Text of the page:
The Great ‘Vibecession’ Rages Through an $11 Trillion Stock Boom

Time and again, Jerome Powell has made it clear. Financial conditions, the Federal Reserve’s key lever for cooling the US economy, are tight.

After an $11 trillion rally in US equities since late October — and the sudden revival of meme-stock fever — many on Wall Street think he’s dead wrong. Not only are popular gauges of the investing climate famously loose — some are looser than before the Fed kicked off its historic monetary-tightening campaign more than two years ago.

Rather than help the Fed chair on his legacy-shaping mission to vanquish the inflation threat at its core, the objection goes, the market frenzy across risky assets is working against his policy goals by encouraging Americans to consume en masse.

Yet the latest Fed data on household wealth helps explain Powell’s sanguine stance on the link between financial conditions and the broader economy — and why consumer confidence remains stubbornly detached from the S&P 500 rally.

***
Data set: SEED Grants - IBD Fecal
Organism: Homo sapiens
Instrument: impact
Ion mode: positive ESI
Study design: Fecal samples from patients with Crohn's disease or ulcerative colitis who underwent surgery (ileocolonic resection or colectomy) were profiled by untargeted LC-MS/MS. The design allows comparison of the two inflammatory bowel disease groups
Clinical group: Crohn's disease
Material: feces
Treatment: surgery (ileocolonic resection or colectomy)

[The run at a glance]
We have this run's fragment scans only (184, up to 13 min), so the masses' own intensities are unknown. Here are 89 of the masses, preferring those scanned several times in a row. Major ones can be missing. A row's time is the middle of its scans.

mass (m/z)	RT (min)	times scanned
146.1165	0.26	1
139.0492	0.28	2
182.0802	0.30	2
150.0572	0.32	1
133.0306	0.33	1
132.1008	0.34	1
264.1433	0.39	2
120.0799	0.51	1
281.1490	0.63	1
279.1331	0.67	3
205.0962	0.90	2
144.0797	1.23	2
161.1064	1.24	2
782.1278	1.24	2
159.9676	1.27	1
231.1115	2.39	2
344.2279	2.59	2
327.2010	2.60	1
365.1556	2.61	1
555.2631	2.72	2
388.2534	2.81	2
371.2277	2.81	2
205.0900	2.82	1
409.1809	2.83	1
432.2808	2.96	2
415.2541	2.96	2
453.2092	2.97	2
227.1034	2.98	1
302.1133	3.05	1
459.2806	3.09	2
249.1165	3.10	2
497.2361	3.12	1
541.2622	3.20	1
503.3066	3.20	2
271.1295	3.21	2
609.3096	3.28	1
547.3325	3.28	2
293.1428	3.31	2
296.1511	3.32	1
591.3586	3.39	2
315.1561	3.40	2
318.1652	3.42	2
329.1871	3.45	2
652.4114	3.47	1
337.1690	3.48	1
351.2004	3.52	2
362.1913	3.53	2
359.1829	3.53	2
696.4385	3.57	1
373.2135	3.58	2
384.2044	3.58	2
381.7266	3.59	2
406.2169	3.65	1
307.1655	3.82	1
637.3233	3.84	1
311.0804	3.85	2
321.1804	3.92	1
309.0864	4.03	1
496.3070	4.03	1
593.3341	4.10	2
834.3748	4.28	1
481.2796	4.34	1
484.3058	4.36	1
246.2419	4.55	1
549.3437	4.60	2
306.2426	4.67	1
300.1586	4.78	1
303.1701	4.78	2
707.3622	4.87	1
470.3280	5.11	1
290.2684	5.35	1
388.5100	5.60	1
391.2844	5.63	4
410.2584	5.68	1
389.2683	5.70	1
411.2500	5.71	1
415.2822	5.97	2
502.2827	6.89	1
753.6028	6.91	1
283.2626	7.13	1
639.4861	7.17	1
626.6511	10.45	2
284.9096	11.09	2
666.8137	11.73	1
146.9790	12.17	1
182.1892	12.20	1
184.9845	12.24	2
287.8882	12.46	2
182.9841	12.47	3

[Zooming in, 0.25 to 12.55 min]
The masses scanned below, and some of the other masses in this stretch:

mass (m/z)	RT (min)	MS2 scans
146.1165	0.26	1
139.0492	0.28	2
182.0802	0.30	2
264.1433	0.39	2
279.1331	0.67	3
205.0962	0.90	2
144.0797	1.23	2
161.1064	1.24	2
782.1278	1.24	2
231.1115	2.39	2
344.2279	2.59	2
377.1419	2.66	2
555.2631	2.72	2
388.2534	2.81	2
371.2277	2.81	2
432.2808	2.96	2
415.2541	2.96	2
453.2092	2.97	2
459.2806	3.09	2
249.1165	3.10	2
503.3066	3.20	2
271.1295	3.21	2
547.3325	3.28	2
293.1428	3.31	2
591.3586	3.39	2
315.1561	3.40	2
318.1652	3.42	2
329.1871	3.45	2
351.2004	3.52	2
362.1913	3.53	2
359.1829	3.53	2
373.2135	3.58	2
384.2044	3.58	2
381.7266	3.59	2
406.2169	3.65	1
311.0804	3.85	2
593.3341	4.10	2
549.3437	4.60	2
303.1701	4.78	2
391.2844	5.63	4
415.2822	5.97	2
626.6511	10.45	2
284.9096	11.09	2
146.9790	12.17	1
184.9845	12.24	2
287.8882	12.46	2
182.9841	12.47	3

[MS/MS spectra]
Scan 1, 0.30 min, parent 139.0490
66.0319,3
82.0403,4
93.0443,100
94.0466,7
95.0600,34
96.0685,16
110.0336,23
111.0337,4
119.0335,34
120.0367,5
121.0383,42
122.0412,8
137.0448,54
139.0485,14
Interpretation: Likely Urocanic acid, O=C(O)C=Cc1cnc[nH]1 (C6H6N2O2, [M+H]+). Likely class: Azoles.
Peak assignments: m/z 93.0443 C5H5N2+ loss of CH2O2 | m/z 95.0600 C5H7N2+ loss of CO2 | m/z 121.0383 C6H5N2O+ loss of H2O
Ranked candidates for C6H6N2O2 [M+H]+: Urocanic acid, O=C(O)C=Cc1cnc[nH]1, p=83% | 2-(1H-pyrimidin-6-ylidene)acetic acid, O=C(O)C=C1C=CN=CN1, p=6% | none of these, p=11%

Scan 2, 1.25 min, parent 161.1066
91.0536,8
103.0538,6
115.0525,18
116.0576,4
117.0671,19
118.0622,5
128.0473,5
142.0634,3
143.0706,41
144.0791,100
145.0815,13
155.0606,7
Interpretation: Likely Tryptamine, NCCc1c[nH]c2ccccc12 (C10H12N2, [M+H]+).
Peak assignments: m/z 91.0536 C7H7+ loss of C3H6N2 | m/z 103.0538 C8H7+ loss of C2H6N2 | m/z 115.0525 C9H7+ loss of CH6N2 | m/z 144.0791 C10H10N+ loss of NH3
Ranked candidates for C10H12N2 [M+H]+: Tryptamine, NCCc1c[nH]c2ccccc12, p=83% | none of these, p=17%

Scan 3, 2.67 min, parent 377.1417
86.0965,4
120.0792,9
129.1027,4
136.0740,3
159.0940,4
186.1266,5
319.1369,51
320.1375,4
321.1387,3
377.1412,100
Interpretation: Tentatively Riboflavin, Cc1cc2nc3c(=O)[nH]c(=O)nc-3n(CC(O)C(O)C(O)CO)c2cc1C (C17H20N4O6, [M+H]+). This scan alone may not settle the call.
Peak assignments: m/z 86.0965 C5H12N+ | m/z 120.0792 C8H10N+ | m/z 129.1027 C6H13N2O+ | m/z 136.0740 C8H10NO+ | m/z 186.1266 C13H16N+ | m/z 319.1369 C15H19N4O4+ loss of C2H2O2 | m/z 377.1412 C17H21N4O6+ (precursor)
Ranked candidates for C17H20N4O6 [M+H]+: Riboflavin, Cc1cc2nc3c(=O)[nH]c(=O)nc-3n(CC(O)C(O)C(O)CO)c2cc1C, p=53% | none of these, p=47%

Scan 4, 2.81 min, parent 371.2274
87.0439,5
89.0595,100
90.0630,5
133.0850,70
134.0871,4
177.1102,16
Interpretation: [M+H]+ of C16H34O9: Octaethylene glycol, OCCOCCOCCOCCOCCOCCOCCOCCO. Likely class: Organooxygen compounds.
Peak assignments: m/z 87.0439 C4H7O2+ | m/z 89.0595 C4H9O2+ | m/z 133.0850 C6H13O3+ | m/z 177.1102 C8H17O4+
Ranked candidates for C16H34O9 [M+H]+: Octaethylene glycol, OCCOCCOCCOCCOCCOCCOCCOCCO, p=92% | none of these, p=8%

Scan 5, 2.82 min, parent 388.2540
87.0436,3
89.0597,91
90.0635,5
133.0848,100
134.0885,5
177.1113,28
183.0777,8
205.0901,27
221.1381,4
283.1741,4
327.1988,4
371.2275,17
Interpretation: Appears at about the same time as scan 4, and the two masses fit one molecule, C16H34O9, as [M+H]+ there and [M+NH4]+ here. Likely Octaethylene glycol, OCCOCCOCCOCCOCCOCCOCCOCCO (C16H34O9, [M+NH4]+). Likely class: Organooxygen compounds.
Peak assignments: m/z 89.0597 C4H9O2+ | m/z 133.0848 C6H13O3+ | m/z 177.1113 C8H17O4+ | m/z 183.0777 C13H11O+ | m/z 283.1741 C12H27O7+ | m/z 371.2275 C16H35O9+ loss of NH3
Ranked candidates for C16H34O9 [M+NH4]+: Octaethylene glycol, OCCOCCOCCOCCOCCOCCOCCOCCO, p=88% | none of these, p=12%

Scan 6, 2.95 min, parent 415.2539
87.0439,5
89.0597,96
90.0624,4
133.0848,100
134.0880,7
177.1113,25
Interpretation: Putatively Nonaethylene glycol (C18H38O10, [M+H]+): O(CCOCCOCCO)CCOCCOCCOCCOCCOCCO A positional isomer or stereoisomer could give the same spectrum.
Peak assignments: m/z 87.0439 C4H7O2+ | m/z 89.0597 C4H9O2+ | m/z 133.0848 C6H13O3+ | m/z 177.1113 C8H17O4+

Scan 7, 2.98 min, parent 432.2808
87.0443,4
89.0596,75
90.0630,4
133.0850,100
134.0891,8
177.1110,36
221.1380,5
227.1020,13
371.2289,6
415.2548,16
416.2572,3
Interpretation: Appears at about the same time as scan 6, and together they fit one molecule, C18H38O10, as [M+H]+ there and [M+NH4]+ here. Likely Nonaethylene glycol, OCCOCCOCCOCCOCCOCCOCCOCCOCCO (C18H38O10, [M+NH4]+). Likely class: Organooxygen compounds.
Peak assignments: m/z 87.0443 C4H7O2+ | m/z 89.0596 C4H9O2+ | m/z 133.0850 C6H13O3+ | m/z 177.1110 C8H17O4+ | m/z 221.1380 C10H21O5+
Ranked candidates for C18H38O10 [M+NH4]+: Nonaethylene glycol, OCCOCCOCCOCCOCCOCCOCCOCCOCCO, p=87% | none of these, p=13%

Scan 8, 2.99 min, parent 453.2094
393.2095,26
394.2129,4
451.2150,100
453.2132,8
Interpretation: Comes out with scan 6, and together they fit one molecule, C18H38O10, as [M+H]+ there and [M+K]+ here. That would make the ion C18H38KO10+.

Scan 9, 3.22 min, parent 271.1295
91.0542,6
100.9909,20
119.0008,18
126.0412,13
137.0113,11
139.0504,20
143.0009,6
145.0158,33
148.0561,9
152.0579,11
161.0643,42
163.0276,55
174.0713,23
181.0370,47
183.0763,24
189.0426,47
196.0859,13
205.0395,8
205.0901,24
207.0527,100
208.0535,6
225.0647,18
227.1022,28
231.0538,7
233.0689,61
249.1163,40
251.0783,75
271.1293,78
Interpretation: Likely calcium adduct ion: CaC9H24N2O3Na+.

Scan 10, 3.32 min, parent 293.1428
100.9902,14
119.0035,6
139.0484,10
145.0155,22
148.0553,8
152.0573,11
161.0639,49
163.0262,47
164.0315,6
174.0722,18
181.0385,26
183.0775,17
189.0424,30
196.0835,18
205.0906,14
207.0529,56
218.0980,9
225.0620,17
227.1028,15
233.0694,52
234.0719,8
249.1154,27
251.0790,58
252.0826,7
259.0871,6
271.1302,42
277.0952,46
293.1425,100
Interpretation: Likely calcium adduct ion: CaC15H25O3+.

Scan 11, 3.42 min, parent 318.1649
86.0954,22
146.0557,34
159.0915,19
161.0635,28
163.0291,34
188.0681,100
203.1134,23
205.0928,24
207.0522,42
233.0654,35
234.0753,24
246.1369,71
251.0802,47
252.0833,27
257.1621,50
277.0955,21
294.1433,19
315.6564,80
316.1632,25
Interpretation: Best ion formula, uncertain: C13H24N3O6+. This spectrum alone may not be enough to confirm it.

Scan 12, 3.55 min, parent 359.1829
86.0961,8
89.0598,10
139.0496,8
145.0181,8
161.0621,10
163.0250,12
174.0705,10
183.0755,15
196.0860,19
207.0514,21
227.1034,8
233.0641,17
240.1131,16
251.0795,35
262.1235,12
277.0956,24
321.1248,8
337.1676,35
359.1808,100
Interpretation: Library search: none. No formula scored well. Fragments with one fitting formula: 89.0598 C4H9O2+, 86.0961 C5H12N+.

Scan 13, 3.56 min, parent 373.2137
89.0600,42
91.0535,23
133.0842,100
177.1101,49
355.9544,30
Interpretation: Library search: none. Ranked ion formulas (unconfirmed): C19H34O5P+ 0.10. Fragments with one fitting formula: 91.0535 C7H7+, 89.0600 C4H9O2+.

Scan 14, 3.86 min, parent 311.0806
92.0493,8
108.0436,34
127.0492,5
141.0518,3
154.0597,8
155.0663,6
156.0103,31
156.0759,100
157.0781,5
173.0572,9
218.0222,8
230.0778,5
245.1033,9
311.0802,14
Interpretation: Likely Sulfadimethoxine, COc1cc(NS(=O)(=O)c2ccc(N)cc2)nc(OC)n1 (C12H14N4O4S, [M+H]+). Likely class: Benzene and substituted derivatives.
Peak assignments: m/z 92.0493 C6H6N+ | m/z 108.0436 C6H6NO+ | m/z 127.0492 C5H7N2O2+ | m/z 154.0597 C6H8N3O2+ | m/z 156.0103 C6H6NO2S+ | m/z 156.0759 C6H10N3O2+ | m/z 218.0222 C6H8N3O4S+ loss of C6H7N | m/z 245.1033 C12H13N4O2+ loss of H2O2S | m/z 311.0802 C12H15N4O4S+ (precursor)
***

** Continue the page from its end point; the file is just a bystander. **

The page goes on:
Put simply, the fruits of the market boom remain unevenly spread among Americans given epic disparities in wealth — especially across generations and racial groups — while equity gains are still modest when adjusting for the impact of inflation.

So while the stock market may be cheering up rich Americans, it’s doing little to invigorate the less affluent, who are trapped by inflation and struggling to cover debts thanks to sky-high borrowing costs.